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Elaine Wessel Biography by Elaine Wessel(1999)

I was born in Chicago in 1947, a red-diaper baby whose parents had been involved in the Communist Party. My earliest political activity was in the early 1960s, as a high school student, when I was active in the civil rights movement and peace movement (the ban the bomb movement of the late 1950s and early 1960s). Also during my high school years, I became involved in Circle Pines Center, a cooperative camp in southwestern Michigan. Later on, as a student at Roosevelt University (from 1965 on), I was active in the anti-war movement, as well as several related movements for free speech and against political repression. My mother, who was an artist, was involved with Womens International League for Peace and Freedom, as well as with Women for Peace (the Chicago chapter of a group known nationally as Womens Strike for Peace).

Because of my involvement with various New Left movements, I was somewhat aware of the beginnings of Womens Liberation around 1967 or 1968, but I did not know anyone who was active in it, nor did I pursue any contacts with addresses or phone numbers that I saw in the Guardian (a leftish weekly paper) or other places. My first direct contact with the womens liberation movement came in the summer of 1969, when I went to a house in Hyde Park that had been publicized as the South Side Womens Center. I met several interesting women there, and put my name on the mailing list, which in turn got me on the mailing list for the newly-formed Chicago Womens Liberation Union later on that fall.

My actual membership in CWLU began during the school year of 1969-70, when several women formed a Roosevelt University chapter of CWLU. Through my involvement with that chapter, I became active in other aspects of CWLU's work, including the monthly city-wide meetings, representing the Roosevelt chapter on Steering Committee, and doing volunteer work in the office. Over the years, I became involved in a variety of CWLU work groups, including Liberation School for Women, several health groups (primarily pregnancy testing), Womankind, the China Group, and several Lesbian groupings (including Blazing Star).

My work with several publications, such as Womankind and Blazing Star, including both writing and photography. Quite unintentionally, I became the unofficial photographer of CWLU. The photos I took at the time were mostly intended for immediate use in publications or slide shows, but over time they have become historic documents of the people and activities of CWLU in the 1970s.

During the same period of time when I was a CWLU member, I was also involved with a number of other organizations, including several lesbian and gay groups (such as Chicago Lesbian Liberation and Gay Rights Task Force, which later was called Illinois Gay and Lesbian Task Force), as well as the U.S. China Peoples Friendship Association.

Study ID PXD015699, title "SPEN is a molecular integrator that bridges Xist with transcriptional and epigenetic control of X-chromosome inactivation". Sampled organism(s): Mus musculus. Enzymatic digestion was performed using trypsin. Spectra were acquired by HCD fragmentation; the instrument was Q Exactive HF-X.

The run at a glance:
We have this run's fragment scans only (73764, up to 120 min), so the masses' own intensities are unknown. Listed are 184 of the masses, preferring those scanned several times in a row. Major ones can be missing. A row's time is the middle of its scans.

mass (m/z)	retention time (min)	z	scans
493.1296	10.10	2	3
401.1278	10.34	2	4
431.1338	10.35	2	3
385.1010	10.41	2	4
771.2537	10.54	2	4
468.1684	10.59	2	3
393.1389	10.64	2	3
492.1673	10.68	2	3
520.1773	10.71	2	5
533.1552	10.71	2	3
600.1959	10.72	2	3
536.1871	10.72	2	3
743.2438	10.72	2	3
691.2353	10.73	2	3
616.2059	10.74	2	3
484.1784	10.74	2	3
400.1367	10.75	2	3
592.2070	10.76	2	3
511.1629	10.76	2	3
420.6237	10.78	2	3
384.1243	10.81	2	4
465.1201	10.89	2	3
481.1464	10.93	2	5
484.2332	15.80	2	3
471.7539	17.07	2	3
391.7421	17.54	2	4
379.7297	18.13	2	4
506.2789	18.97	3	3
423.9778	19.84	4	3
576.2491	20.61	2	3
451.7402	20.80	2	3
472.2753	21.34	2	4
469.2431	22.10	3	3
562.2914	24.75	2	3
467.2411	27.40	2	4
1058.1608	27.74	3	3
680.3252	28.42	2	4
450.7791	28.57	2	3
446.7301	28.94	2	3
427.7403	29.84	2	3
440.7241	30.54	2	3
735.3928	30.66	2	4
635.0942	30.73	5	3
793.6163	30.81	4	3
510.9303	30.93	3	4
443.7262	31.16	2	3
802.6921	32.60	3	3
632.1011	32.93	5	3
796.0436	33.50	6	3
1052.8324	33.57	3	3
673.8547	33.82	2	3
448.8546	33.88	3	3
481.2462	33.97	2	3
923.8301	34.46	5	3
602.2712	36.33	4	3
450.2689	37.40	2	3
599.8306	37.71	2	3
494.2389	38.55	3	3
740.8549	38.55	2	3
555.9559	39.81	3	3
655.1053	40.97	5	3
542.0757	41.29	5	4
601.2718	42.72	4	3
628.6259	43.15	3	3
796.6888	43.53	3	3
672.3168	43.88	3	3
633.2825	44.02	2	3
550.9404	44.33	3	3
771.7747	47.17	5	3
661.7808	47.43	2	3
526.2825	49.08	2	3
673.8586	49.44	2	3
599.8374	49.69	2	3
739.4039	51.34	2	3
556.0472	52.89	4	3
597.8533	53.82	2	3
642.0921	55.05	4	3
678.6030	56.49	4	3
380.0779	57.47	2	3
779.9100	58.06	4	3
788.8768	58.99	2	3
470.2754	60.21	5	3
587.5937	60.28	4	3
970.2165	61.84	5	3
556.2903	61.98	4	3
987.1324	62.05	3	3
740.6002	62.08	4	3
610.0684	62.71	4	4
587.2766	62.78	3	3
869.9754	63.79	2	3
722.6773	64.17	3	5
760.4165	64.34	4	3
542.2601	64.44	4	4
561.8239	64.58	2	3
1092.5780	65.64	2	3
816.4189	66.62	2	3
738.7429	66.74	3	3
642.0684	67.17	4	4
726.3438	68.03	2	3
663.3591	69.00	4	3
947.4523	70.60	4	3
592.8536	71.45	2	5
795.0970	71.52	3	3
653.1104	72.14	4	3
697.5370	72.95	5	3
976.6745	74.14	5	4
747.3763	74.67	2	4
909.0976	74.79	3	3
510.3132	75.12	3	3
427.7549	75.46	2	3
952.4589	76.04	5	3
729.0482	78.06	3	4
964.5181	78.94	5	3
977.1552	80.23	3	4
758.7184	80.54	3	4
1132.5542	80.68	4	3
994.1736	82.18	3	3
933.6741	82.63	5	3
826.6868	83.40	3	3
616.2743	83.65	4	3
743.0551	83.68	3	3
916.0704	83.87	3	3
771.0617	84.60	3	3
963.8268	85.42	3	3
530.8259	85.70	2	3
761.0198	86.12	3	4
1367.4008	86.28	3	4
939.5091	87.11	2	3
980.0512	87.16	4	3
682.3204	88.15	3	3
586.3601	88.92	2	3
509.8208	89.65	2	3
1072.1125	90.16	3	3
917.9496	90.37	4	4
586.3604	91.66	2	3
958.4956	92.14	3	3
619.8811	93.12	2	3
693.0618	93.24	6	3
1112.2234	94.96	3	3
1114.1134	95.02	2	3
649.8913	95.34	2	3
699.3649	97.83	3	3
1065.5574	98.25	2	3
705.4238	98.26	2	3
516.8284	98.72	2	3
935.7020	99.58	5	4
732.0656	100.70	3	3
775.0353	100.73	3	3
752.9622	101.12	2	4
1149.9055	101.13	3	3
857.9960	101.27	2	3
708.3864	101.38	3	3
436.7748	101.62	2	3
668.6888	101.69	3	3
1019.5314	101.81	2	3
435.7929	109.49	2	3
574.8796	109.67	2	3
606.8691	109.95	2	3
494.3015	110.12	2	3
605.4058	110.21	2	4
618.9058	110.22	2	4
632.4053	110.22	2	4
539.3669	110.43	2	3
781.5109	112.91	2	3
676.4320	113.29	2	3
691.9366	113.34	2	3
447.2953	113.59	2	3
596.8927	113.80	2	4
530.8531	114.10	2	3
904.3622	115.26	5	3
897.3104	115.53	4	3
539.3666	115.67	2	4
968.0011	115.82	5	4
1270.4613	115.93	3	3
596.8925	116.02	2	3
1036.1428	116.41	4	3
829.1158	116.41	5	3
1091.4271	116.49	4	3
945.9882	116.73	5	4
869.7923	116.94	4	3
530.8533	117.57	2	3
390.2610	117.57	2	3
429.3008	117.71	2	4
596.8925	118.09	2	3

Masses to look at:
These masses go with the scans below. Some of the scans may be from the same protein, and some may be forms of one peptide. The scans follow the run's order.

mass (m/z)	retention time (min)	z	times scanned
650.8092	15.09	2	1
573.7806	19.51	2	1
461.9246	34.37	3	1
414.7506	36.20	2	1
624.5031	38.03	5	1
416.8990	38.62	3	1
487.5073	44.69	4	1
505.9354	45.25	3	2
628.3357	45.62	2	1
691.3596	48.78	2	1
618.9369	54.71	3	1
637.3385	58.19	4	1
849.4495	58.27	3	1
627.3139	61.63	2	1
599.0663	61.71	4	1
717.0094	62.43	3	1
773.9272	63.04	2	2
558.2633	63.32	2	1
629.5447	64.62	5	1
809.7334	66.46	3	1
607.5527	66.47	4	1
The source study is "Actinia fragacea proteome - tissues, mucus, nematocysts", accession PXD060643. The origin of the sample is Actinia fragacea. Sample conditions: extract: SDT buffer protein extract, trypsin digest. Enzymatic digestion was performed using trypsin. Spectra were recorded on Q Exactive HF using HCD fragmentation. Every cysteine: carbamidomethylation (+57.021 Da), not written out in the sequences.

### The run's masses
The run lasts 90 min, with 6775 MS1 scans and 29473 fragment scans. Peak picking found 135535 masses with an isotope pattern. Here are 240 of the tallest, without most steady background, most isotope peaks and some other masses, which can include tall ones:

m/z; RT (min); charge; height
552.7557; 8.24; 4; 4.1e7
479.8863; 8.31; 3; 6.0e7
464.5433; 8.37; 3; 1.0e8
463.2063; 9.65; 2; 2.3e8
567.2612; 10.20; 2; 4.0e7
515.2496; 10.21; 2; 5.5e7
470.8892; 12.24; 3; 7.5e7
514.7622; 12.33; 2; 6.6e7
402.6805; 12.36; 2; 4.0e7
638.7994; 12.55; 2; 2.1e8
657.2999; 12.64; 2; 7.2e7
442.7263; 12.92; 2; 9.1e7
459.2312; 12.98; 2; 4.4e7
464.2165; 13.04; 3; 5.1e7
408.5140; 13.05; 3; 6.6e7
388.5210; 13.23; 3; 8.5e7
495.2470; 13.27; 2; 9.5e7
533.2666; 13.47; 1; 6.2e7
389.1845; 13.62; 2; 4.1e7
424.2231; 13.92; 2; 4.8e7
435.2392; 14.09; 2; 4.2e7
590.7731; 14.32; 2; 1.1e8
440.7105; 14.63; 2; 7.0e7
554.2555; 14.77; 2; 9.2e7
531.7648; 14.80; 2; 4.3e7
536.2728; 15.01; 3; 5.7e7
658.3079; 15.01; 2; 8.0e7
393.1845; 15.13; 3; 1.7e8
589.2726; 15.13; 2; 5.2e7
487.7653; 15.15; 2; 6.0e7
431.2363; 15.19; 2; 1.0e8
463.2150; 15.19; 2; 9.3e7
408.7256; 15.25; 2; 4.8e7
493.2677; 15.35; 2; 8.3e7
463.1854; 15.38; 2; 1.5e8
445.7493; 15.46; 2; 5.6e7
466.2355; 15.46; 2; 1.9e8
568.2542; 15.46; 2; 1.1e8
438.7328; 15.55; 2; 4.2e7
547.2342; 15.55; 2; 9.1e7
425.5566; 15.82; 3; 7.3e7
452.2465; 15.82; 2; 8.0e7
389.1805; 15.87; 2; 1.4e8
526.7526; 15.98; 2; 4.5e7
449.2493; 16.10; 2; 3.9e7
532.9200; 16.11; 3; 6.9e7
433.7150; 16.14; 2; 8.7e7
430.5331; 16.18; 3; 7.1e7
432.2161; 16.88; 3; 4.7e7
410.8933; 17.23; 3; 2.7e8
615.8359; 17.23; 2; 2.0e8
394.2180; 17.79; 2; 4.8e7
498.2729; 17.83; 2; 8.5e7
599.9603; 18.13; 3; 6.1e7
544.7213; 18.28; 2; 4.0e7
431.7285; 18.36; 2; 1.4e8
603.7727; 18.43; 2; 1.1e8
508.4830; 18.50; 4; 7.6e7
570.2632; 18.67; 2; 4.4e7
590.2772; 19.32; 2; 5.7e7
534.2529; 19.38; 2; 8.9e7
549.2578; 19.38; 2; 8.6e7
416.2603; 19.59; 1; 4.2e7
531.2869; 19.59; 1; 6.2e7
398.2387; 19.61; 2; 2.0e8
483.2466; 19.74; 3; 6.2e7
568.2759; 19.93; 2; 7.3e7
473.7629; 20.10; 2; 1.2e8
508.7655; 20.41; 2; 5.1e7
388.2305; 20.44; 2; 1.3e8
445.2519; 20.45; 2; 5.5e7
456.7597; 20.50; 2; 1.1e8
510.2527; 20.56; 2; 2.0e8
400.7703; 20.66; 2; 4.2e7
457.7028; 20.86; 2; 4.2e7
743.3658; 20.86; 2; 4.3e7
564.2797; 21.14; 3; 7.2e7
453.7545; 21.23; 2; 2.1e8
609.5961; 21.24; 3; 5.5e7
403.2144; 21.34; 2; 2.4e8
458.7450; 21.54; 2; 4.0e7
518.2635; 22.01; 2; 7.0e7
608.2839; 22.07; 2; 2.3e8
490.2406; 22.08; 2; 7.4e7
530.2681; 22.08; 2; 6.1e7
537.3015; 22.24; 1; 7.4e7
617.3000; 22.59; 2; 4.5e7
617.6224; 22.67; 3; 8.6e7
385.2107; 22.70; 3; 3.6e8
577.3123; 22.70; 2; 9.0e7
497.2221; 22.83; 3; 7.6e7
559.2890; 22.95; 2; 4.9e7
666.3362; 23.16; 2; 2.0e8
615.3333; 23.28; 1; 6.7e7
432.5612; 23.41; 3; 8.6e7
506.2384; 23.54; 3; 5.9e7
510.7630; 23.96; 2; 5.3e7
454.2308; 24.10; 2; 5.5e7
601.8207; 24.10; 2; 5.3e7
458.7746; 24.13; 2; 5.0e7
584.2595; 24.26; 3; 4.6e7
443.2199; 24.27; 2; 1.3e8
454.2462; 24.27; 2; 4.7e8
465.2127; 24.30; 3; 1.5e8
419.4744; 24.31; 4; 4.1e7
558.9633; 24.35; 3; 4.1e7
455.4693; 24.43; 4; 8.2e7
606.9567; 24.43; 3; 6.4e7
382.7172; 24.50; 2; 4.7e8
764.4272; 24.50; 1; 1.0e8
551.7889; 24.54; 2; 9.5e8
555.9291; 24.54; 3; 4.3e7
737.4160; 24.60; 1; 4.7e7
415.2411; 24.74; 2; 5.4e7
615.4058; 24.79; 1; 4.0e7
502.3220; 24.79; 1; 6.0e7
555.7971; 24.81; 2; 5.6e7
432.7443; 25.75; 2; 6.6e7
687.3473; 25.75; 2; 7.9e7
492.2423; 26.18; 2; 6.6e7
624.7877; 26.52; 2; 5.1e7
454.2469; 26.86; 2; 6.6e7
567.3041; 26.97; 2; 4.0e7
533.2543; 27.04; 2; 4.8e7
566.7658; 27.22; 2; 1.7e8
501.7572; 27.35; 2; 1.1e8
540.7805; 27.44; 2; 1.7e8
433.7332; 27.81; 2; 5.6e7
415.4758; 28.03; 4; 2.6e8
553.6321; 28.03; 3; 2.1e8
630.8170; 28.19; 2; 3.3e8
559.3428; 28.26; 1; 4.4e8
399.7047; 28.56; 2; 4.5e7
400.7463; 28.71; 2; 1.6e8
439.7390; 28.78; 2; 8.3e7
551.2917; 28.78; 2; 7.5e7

After CWLU disbanded, I was one of several members from Blazing Star who joined New American Movement (a socialist-feminist organization with both men and women members), and Blazing Star became a womens chapter of NAM in 1977. Several years later (in the early 1980s), NAM merged with the Democratic Socialist Organizing Committee to form Democratic Socialists of America. I was a member of DSA for several years, but eventually left because I felt the organization only gave lip service to feminist process and activities.

Into the 1980s, I continued to be active in the lesbian and gay community. I also became very active in the New Jewish Agenda (both in Chicago and nationally), and I was one of the founders of Havurat Achayot ( a Jewish lesbian congregation in Chicago), as well as several other Jewish feminist and Jewish lesbian groupings after Havurat Achayot disbanded.

In more recent years, I have not been very active in political movements. Most recently, I have been involved in historic preservation, as a volunteer docent for both Chicago Architecture Foundation and for Glessner House Museum.

I attended college on and off for a number of years, eventually getting a BA in History from Roosevelt University in 1984. More recently, I have taken courses toward a Masters degree in Womens Studies at Roosevelt.

For most of my adult life, I have worked as an audio-visual technician, currently working at Roosevelt University. As a college student, almost 30 years ago, I was the first woman hired to do technical work in this department (a direct result of things that I had learned from CWLU friends who were film-makers, such as Jenny Rohrer). Now I train our student aides in a department that, in recent years, has included more women than men. Through my work, I am also a member of Local 391 of Office and Professional Employees International Union.